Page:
Not exactly a startling revelation I know, that taxes can indeed be too high. But an interesting paper showing quite how low that too high is. What we're interested in here is just the very tippy toppy of the income distribution, the top 0.1%. And while the analysis is for the US there's no real reason to think that it will be any different here.
In a specification that does all this, we estimate a significant elasticity of 0.7 among
taxpayers in the top 0.1 percent of the income distribution.
Well, what does that mean?
Giertz (2009) performs simulations using published tax return data, and his analysis suggests that given the current structure of taxation in the U.S., if the taxable income elasticity is 0.2, the marginal deadweight loss per additional dollar of revenue raised in the top tax bracket is $0.31 and the peak of the Laffer Curve occurs at a tax rate of 78 percent. If the elasticity is 0.8, the deadweight loss caused by raising one additional dollar of revenue from a top‐bracket taxpayer is $6.57, and the peak of the Laffer curve occurs at a tax rate of 41 percent,...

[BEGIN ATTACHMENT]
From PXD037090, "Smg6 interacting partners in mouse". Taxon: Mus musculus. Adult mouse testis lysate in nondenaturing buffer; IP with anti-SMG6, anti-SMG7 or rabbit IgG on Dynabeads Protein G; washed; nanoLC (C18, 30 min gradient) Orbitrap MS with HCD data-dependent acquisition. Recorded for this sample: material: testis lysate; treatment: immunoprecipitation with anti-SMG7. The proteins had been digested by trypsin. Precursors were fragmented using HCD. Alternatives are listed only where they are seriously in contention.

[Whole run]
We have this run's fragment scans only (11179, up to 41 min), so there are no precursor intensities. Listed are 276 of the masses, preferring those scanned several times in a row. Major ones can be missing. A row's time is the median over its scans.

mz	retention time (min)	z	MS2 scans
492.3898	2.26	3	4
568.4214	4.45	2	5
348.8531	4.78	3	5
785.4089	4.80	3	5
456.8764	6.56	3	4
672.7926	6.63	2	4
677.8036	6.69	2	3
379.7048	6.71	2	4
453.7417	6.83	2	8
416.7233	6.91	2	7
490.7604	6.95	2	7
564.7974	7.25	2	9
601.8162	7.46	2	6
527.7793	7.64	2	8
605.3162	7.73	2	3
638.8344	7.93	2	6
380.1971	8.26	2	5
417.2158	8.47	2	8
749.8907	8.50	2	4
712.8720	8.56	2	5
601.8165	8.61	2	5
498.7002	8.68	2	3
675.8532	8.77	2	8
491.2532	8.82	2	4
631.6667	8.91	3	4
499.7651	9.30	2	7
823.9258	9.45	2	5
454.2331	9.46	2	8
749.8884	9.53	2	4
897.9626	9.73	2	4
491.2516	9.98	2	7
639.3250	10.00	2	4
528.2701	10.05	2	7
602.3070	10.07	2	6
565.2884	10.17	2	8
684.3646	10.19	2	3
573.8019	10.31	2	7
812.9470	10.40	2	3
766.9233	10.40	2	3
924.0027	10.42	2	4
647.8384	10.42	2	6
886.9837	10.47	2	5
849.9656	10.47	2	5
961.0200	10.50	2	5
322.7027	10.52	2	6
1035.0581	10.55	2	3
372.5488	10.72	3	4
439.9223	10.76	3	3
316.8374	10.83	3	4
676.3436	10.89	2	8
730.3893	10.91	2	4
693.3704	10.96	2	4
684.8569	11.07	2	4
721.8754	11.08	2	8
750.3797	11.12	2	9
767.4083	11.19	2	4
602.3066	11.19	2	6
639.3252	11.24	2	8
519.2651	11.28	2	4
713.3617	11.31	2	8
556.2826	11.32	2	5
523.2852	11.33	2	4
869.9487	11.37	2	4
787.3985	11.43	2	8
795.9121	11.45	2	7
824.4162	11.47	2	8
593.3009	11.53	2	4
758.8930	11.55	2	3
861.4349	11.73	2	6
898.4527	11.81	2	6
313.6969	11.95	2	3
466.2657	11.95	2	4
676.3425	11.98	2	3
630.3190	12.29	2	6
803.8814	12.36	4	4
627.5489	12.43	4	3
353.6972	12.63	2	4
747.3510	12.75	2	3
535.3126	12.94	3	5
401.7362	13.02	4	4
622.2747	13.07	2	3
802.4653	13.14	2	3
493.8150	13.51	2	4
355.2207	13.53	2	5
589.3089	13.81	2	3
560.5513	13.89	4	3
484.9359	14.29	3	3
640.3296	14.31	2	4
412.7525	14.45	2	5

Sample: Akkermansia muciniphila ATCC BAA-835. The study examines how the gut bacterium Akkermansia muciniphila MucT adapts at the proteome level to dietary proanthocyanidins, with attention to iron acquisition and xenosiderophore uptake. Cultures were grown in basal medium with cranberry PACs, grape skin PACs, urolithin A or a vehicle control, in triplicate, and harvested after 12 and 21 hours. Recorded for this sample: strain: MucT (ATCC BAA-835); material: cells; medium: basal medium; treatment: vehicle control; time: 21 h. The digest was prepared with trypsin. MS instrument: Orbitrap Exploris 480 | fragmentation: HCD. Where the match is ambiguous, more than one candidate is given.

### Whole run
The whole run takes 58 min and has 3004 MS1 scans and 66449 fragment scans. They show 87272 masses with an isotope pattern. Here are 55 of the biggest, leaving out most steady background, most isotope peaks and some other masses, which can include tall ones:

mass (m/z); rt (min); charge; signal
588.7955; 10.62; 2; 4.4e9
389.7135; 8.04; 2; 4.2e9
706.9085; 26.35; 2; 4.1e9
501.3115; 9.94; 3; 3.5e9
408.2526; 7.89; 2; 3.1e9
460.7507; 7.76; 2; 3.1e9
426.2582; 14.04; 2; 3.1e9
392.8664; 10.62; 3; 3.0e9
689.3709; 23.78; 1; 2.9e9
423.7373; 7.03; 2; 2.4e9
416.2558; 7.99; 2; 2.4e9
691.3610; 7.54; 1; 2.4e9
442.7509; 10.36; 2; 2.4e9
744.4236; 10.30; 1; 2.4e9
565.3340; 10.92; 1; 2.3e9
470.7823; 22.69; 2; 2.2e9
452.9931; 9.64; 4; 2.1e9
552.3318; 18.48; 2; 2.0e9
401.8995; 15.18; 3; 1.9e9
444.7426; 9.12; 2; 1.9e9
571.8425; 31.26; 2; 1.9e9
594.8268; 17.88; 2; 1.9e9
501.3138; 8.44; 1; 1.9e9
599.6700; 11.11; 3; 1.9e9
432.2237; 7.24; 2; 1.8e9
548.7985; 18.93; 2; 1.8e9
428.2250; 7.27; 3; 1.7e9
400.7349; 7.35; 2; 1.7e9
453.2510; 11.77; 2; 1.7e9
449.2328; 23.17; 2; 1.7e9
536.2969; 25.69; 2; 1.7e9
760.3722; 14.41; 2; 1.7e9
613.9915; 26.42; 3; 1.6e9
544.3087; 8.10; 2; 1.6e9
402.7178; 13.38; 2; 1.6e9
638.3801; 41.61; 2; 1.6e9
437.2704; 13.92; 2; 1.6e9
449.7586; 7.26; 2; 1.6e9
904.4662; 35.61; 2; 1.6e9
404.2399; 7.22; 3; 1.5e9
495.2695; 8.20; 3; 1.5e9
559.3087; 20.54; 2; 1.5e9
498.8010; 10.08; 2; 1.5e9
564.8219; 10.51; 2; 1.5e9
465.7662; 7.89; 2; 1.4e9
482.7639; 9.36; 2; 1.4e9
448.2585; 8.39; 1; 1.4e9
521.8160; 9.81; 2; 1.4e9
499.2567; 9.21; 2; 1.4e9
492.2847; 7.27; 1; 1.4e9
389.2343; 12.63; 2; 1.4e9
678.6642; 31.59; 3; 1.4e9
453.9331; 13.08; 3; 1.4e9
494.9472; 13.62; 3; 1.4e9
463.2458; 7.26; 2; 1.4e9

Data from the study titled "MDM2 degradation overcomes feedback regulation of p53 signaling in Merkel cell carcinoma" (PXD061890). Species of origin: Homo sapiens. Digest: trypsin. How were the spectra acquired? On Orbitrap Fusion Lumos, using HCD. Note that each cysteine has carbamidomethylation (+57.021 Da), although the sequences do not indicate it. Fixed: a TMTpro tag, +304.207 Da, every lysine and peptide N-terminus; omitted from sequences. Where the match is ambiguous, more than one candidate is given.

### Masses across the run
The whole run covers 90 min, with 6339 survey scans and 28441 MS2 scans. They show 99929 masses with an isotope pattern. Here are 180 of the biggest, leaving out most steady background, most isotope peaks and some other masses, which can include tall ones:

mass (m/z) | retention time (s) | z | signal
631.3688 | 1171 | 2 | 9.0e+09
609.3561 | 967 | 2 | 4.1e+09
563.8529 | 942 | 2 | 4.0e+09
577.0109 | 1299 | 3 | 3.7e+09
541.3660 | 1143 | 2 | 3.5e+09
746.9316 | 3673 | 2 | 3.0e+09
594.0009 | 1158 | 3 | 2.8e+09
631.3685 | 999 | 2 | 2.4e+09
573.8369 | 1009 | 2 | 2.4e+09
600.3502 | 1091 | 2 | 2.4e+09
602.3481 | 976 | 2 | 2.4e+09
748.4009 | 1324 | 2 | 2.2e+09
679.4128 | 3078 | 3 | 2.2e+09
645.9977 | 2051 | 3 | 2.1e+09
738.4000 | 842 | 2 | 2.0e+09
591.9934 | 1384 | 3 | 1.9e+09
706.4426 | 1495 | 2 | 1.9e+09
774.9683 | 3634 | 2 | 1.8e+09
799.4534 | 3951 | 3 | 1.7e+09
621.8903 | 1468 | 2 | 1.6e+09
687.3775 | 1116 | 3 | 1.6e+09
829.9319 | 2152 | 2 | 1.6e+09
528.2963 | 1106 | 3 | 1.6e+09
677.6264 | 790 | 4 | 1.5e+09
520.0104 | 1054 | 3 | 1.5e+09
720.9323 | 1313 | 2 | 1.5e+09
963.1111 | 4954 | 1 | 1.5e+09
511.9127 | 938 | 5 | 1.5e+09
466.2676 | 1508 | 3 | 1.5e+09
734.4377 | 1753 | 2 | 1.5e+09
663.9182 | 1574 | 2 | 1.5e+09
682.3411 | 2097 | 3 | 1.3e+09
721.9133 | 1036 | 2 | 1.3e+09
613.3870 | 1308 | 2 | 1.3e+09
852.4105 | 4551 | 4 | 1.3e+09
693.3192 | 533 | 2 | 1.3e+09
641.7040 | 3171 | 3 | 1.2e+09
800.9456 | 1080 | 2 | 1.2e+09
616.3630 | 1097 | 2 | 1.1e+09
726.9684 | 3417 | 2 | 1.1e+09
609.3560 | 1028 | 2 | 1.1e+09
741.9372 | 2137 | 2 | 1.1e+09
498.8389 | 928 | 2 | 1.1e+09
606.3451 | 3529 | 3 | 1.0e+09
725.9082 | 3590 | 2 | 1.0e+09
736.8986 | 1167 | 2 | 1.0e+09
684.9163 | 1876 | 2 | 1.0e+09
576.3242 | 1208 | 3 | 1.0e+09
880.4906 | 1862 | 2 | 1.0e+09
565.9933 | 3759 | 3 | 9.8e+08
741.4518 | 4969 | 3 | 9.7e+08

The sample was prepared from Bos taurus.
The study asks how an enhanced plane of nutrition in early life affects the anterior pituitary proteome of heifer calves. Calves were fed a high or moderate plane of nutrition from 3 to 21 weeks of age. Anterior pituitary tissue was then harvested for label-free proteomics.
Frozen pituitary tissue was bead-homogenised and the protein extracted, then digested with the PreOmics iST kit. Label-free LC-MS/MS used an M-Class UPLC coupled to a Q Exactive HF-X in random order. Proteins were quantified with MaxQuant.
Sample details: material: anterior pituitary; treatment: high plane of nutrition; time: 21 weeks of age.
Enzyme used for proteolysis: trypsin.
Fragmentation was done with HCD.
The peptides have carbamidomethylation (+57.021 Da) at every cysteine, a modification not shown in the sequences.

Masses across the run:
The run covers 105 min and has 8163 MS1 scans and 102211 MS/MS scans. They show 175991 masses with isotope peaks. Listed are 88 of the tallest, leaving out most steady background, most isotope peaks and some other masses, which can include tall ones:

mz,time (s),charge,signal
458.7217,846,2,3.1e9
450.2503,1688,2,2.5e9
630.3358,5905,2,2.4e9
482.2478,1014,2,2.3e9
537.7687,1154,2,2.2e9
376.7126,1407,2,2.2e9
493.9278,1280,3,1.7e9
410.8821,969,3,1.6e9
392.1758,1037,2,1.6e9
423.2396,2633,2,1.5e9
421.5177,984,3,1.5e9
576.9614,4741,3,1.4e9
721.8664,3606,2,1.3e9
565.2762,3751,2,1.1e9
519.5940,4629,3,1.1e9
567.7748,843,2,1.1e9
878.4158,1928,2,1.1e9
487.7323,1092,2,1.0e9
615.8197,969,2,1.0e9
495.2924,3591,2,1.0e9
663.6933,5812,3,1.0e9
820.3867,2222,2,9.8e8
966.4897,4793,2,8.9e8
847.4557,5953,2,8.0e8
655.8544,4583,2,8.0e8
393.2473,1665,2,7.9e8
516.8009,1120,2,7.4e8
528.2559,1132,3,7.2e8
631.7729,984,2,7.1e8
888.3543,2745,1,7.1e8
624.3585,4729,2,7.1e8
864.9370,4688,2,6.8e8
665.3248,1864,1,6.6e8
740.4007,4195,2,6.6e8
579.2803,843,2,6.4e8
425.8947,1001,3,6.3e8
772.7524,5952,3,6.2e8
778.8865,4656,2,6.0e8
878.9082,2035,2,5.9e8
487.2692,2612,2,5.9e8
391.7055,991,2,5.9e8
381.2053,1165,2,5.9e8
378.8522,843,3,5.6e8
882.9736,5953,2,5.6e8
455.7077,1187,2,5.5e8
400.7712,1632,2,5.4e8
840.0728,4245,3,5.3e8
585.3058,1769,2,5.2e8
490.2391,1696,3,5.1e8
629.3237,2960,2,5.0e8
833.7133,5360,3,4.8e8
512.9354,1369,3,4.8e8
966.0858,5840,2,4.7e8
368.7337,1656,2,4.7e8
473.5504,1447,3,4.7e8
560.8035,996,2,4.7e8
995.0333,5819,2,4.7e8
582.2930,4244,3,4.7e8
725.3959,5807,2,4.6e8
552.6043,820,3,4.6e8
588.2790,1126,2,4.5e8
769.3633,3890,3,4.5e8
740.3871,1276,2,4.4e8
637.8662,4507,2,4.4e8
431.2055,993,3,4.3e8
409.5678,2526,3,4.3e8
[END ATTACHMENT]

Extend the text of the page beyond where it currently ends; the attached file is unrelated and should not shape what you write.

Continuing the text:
Now note that this is about the top 0.1%: the numbers for the top 10% as a whole don't show anything like the same relationship. 0.7 isn't quite the 0.8 which gives us a Laffer Curve peak of 41%....but then we should also note that here in the UK we are already significantly above 41% anyway. Not just the new 50% band, but there's employers' NI of some 13% to pay as well. So all the talk of being able to get out of our current economic woes if only we'd tax the very rich more won't actually work. We're, for those very high incomes, already over the Laffer Curve switcheroo and into the realms of higher tax rates leading to less revenue.
And isn't that interesting? There is no pot of money that can be grabbed from the rich to fund spending: cuts in spending it will have to be then.
BTW, did you see that Ken Livingstone has proposed a special 80% tax rate on those earning over £1 million? No, I know, not very interesting at all, Red Ken being wrong about economics again.